The Church provides translation help in two ways: One is, for those who come to her for spiritual help, in providing help in understanding and in application of the mysterious knowledge of Christ. Scripture, itself, unashamedly tells us that the message of Christ is foolishness to most.

    But the other way in which the Church provides interpretation of all this seemingly long-winded, serious sounding, ‘mumbo-jumbo’, is through the translation of the Word into the daily lives of her people. Christians are striving to become living translations of this wonderful Mystery that God has brought into our lives. At first, we aren’t very good interpreters. It takes years of speaking a foreign language for one to even come close to speaking it like a native (most of us will always speak with an accent :-)). But, when we love, forgive, help, laugh and cry with others, immerse ourselves into their lives, if even but for a moment—all these mysterious (and to some, cold and archaic sounding) truths take on a warm, living, breathing, compassionate (but still sinful) human form that almost every human being on earth can understand.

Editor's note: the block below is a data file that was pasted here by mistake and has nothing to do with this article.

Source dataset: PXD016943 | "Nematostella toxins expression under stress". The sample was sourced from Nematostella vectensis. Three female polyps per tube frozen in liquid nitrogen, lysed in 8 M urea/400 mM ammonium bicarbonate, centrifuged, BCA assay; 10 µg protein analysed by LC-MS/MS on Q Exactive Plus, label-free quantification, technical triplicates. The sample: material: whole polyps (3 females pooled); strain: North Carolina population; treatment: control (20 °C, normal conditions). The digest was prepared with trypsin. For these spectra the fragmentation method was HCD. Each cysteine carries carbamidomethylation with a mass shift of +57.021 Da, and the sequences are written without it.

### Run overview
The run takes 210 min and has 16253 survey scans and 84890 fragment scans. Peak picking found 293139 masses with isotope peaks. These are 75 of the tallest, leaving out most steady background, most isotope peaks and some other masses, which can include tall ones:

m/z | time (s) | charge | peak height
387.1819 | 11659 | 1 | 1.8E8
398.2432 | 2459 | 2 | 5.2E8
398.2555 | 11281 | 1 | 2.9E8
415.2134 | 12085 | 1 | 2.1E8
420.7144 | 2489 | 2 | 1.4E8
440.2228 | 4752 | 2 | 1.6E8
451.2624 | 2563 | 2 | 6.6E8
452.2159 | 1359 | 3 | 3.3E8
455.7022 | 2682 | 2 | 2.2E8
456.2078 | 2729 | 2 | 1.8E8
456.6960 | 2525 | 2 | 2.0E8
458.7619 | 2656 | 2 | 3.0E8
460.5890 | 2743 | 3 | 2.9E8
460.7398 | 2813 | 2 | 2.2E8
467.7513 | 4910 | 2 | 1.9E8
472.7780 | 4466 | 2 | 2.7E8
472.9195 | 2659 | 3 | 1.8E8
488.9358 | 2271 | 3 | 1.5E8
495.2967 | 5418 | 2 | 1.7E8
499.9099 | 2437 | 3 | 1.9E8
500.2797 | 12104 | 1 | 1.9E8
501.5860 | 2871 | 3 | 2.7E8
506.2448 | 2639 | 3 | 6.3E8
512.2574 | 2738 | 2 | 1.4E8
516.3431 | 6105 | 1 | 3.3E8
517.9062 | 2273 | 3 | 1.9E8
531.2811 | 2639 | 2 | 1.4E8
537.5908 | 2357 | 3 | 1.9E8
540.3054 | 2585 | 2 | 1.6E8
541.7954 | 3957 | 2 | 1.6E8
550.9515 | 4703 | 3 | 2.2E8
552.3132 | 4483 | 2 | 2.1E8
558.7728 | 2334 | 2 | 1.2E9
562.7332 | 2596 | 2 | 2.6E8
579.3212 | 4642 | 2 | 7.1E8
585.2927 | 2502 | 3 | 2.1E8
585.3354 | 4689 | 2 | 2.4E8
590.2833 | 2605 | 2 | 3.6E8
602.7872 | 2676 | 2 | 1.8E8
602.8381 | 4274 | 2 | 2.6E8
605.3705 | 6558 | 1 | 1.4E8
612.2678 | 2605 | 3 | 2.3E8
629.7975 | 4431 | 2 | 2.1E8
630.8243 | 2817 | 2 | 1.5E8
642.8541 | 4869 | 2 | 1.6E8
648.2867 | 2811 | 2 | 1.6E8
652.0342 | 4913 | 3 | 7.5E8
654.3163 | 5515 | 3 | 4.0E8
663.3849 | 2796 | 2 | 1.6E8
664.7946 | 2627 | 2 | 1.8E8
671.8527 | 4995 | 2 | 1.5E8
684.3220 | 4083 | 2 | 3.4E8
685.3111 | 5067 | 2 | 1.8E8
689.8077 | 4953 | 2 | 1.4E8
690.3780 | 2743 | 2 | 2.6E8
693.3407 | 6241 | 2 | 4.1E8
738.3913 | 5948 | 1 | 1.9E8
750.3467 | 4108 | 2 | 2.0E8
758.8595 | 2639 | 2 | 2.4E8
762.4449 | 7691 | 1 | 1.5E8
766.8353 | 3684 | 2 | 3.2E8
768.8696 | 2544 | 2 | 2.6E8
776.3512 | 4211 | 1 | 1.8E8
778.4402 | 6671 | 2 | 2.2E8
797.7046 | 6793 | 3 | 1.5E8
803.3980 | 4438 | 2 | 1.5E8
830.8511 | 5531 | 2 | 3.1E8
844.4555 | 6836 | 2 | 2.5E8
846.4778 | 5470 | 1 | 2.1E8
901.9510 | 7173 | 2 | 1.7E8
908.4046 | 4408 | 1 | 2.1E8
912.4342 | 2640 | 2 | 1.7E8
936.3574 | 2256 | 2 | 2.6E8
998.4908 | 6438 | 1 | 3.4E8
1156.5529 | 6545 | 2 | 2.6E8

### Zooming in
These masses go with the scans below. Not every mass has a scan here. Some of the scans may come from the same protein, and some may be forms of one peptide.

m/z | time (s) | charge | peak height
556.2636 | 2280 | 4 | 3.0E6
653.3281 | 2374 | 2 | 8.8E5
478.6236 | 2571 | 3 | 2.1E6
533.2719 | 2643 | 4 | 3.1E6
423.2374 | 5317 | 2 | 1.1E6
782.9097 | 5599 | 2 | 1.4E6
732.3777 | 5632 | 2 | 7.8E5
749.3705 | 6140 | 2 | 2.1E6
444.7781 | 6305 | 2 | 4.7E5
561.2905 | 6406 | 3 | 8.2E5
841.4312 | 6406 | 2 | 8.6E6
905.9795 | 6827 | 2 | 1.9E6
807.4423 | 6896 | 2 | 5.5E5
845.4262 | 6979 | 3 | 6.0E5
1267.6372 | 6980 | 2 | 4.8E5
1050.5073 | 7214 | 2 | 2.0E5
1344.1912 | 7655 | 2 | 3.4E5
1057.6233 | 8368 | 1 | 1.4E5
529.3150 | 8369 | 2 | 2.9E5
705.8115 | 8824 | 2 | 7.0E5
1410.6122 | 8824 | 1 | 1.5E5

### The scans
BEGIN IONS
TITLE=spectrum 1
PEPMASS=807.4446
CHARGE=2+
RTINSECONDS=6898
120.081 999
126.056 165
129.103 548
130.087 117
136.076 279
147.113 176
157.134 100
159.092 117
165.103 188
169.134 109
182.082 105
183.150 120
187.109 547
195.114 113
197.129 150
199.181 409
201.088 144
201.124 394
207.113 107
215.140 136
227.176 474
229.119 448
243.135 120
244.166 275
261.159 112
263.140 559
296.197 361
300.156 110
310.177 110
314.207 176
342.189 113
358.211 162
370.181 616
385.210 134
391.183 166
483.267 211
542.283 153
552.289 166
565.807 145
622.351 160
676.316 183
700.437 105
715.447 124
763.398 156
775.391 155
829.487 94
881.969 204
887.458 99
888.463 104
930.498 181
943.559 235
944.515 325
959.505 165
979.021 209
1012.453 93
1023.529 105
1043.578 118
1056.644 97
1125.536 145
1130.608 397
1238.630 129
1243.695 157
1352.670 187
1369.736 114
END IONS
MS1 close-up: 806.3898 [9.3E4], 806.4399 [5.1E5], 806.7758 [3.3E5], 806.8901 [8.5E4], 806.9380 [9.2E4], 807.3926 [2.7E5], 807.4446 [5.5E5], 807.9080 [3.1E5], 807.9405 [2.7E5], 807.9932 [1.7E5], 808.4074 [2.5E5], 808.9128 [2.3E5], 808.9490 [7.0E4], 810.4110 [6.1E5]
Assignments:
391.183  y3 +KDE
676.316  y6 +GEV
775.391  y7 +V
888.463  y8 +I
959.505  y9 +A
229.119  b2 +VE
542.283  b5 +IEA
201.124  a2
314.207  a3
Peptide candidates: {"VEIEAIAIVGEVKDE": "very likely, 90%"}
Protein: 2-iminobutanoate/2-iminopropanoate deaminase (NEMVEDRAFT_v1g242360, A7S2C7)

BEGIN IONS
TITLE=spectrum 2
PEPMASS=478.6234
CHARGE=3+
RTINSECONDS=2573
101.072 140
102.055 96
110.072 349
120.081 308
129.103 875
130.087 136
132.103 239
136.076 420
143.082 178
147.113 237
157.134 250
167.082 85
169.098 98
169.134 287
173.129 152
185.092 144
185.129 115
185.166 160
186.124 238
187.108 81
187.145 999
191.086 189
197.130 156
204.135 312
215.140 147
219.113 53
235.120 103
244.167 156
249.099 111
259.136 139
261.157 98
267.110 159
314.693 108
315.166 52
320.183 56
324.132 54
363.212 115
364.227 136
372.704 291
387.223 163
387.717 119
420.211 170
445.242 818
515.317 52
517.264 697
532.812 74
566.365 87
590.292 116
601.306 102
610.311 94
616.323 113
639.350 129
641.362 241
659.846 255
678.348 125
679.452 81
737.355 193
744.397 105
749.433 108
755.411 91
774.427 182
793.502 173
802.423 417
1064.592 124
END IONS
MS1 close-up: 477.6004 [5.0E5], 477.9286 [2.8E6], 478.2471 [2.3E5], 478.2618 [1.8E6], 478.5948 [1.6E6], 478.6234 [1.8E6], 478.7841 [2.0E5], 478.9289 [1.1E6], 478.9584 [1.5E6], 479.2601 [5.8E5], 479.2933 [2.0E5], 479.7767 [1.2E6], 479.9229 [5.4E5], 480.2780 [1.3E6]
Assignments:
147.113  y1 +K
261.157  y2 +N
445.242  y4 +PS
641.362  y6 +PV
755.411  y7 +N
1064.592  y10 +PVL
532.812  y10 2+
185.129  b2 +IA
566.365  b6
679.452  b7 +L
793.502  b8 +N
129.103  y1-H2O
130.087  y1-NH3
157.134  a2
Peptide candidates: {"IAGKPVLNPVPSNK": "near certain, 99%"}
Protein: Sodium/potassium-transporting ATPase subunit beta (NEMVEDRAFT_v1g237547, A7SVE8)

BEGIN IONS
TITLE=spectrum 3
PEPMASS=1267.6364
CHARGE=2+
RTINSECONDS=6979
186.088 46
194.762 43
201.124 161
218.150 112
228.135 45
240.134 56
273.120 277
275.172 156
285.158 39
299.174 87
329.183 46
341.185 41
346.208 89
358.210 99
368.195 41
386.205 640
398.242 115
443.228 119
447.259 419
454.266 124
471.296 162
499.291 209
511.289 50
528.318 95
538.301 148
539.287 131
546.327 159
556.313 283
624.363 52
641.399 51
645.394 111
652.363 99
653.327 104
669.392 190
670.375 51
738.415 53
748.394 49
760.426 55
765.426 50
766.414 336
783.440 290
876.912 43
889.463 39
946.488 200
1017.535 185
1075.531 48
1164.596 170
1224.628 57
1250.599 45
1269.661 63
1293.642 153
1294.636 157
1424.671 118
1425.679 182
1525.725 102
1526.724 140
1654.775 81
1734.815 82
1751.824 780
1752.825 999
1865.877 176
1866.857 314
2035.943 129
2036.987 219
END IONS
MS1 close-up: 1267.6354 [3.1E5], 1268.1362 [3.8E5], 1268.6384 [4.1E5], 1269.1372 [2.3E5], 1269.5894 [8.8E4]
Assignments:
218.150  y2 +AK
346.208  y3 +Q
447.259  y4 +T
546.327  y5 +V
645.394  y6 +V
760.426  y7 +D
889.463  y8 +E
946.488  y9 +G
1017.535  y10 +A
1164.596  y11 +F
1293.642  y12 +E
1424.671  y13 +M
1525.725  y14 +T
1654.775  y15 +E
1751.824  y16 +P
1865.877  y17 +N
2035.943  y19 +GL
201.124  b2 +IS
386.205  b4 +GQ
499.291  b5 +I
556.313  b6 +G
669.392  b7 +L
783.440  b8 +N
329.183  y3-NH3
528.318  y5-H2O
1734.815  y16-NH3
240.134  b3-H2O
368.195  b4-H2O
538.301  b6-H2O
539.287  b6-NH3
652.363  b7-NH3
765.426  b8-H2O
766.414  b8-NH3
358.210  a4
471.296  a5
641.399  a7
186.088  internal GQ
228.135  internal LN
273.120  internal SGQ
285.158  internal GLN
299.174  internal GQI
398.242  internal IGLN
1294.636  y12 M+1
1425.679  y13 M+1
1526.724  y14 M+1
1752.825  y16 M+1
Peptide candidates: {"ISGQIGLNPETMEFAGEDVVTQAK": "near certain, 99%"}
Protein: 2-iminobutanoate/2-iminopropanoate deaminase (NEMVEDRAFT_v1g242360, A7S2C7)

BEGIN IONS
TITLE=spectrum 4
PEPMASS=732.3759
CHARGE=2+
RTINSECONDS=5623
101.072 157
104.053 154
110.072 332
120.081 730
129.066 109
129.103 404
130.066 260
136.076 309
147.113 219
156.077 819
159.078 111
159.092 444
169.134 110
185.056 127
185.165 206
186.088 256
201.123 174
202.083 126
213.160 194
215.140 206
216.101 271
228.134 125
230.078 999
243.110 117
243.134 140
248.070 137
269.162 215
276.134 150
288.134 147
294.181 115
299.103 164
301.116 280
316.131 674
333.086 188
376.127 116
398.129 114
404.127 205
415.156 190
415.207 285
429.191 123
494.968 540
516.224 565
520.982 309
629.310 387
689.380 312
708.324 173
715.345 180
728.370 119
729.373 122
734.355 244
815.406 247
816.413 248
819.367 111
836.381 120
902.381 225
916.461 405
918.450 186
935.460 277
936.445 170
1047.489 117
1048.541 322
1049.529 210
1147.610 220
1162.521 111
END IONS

If you come to our church you may not ‘get’ all of the strange, ‘foreign’ and serious aspects of our worship. But if you stick around and get to know its people (we eat together after every service) you will find loving people who will smile, talk to you, pray for you, help you if you need help. That kind of language everybody understands.

    And, personally, coming, originally, from a tradition that has tried the consumer marketing approach to drawing people to church, I can tell you that it isn’t working. When Paul talks about being ‘all things to all people’ he is not talking about the Church changing with every shift in the wind to attract people by tailoring its worship to the ever changing culture of the world. He is talking about translating the love and mystery of Christ into the language of our daily lives with others–to enter into their world, meet them where they are, to love them, care for them and pray for them. In this way, like the miracle of Pentacost, each will hear the Gospel in his/her own language. And some of those who hear and experience this wondrous language of Love being spoken to them in their native tongue will wish to learn and hear the message in the Original language and become translators, themselves.